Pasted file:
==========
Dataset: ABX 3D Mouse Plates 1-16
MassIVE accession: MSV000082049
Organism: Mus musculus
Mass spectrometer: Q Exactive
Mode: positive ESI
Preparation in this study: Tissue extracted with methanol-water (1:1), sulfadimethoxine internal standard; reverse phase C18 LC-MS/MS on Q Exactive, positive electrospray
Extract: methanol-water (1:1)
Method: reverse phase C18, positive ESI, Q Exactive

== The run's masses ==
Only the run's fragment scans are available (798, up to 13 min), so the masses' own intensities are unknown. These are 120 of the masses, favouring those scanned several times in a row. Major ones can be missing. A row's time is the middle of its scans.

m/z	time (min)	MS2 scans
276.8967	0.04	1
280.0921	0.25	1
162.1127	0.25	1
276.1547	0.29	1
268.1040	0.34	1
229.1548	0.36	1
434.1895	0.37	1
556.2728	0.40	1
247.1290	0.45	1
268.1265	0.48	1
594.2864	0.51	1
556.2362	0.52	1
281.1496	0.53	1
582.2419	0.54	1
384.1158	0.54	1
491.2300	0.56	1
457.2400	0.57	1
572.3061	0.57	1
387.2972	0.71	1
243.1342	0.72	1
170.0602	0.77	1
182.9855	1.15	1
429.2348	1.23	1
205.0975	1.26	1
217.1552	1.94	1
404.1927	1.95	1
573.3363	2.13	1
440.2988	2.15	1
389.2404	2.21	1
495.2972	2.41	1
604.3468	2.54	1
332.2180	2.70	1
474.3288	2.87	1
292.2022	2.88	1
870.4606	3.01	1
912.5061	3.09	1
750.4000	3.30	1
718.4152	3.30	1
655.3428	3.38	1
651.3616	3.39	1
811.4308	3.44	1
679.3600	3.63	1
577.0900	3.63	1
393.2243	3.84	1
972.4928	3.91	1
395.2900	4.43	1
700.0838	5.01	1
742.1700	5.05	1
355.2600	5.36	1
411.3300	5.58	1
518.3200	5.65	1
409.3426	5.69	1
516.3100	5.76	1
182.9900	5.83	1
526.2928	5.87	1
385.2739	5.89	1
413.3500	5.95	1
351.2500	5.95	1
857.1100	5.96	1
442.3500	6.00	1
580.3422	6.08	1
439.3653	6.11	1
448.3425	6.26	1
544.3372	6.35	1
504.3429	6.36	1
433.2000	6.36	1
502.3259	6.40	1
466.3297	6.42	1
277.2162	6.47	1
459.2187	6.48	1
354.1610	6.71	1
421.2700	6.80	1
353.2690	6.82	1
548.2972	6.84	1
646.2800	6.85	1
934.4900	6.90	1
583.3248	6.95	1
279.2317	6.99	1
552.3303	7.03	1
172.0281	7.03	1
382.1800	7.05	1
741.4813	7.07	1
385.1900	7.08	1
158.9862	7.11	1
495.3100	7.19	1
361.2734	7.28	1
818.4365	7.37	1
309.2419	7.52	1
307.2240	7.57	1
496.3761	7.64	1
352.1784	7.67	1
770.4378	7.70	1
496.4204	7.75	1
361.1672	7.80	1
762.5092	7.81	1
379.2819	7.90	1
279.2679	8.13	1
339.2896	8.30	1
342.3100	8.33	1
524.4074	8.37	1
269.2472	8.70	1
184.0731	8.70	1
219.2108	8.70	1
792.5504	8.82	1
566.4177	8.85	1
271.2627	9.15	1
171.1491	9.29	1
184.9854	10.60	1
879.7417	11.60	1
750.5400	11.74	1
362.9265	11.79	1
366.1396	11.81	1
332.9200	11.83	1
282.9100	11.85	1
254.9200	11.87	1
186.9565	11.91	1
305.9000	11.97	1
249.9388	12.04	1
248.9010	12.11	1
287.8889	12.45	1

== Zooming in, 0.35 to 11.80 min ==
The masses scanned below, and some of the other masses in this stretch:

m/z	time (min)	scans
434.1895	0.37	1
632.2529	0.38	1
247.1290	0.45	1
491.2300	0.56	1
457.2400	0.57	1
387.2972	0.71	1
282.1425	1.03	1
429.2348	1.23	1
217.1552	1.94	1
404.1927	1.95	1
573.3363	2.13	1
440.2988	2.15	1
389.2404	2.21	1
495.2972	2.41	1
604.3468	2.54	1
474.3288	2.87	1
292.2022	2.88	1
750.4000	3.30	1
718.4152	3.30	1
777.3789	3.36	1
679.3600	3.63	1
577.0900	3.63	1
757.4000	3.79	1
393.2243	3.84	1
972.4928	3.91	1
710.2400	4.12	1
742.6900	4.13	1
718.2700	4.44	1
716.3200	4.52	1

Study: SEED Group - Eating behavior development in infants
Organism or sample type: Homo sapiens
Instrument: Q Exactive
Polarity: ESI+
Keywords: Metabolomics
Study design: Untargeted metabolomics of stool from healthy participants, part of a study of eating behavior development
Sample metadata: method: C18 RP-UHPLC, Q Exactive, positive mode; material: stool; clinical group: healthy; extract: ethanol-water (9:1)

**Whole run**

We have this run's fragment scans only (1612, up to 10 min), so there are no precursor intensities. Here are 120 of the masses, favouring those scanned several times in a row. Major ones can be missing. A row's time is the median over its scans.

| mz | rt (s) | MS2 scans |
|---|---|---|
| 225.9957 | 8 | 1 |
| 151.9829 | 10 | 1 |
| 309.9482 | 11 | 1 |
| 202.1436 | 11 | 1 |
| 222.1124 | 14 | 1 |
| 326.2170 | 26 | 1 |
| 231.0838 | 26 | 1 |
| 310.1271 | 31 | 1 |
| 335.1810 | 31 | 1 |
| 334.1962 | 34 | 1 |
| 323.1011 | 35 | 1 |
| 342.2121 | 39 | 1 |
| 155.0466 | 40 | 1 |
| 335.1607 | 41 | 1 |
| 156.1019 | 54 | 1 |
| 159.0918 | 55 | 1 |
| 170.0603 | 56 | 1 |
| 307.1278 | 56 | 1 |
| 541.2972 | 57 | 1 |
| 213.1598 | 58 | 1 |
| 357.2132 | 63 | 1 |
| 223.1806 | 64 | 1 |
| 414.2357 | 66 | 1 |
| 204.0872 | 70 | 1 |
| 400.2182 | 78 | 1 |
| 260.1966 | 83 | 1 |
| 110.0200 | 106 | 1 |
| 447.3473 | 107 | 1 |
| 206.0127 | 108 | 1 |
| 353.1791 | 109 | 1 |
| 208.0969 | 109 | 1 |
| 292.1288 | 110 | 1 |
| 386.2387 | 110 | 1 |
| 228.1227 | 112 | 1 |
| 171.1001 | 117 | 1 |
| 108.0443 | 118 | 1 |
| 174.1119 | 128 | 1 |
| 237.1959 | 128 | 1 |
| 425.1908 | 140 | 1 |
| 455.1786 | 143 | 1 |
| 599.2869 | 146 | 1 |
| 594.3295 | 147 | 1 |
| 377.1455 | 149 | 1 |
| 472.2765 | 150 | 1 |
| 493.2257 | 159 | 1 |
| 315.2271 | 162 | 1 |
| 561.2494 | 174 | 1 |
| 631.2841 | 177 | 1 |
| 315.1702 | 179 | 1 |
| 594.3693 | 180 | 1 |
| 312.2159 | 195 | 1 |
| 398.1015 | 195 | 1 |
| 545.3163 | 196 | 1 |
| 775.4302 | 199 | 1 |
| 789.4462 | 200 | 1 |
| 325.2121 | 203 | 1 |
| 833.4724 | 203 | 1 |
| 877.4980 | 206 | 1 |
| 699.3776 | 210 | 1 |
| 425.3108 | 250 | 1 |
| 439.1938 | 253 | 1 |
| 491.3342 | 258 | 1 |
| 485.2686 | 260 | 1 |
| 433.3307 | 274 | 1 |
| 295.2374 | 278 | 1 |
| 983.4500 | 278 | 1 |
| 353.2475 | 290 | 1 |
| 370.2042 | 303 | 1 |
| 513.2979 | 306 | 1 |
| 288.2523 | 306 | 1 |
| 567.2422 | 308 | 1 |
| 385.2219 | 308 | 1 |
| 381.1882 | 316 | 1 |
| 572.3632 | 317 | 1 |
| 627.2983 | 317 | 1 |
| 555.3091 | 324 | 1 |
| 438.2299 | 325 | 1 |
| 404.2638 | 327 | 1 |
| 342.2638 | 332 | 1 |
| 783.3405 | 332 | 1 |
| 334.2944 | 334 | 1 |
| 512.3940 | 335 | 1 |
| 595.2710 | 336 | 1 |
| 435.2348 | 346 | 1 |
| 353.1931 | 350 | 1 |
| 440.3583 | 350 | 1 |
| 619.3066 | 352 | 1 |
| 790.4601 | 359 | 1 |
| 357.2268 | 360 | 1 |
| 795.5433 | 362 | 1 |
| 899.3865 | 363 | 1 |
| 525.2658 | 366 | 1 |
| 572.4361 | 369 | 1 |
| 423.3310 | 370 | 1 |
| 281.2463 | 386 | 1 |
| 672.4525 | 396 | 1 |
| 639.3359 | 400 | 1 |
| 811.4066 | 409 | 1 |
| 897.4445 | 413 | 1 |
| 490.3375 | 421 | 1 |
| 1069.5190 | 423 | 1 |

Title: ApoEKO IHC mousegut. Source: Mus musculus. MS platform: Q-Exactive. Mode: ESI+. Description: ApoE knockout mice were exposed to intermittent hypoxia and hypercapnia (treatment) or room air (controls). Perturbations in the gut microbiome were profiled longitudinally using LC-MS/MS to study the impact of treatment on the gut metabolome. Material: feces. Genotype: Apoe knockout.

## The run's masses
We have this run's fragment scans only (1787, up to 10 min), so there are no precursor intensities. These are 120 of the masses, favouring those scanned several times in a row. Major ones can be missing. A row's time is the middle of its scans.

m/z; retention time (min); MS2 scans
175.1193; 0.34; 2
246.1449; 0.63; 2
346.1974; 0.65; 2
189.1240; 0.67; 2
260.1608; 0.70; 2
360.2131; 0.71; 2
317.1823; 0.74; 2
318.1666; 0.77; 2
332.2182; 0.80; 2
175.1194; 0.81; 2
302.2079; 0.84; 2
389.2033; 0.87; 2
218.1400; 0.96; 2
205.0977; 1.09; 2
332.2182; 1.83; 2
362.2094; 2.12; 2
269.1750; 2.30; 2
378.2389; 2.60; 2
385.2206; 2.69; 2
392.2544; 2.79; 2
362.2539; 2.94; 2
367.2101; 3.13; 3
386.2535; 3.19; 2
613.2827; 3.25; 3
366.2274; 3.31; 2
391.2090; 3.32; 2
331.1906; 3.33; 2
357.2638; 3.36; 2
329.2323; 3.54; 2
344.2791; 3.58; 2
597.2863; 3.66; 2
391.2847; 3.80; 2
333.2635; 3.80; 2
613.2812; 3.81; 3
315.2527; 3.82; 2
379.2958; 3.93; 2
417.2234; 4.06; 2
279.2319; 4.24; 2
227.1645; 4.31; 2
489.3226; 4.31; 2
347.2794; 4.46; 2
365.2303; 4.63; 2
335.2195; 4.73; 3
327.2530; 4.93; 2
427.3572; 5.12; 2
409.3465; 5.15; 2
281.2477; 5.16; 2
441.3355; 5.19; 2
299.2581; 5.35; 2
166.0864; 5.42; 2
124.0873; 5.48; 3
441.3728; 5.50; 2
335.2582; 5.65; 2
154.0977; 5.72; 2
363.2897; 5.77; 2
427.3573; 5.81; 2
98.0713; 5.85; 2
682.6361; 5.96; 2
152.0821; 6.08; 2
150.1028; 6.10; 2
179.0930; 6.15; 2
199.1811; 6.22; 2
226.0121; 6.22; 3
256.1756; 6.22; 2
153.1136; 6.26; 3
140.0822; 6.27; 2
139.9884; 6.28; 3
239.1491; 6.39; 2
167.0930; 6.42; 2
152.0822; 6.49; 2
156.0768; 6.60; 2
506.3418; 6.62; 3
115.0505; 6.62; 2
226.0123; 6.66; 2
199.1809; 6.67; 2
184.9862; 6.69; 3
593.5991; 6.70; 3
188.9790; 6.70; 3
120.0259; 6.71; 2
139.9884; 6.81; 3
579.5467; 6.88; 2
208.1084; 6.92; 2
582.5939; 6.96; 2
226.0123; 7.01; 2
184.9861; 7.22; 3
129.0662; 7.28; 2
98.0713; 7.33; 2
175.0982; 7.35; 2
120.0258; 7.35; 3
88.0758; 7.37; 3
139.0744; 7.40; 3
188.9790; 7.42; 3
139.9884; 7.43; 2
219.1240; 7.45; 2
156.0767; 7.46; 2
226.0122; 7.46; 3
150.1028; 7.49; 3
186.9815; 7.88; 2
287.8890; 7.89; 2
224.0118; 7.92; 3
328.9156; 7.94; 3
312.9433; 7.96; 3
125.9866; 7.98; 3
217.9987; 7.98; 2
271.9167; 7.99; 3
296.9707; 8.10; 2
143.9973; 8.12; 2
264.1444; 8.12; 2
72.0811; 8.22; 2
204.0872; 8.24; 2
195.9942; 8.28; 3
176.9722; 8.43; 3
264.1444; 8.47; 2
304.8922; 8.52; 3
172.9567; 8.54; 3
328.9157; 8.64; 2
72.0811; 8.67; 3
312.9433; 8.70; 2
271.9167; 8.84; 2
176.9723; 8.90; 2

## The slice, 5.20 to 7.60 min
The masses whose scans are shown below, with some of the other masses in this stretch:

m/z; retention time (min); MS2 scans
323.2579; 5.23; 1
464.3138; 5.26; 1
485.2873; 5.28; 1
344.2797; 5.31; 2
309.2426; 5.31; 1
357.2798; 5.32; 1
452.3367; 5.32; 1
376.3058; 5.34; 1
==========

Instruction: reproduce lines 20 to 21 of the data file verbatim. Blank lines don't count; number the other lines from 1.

247.1290	0.45	1
268.1265	0.48	1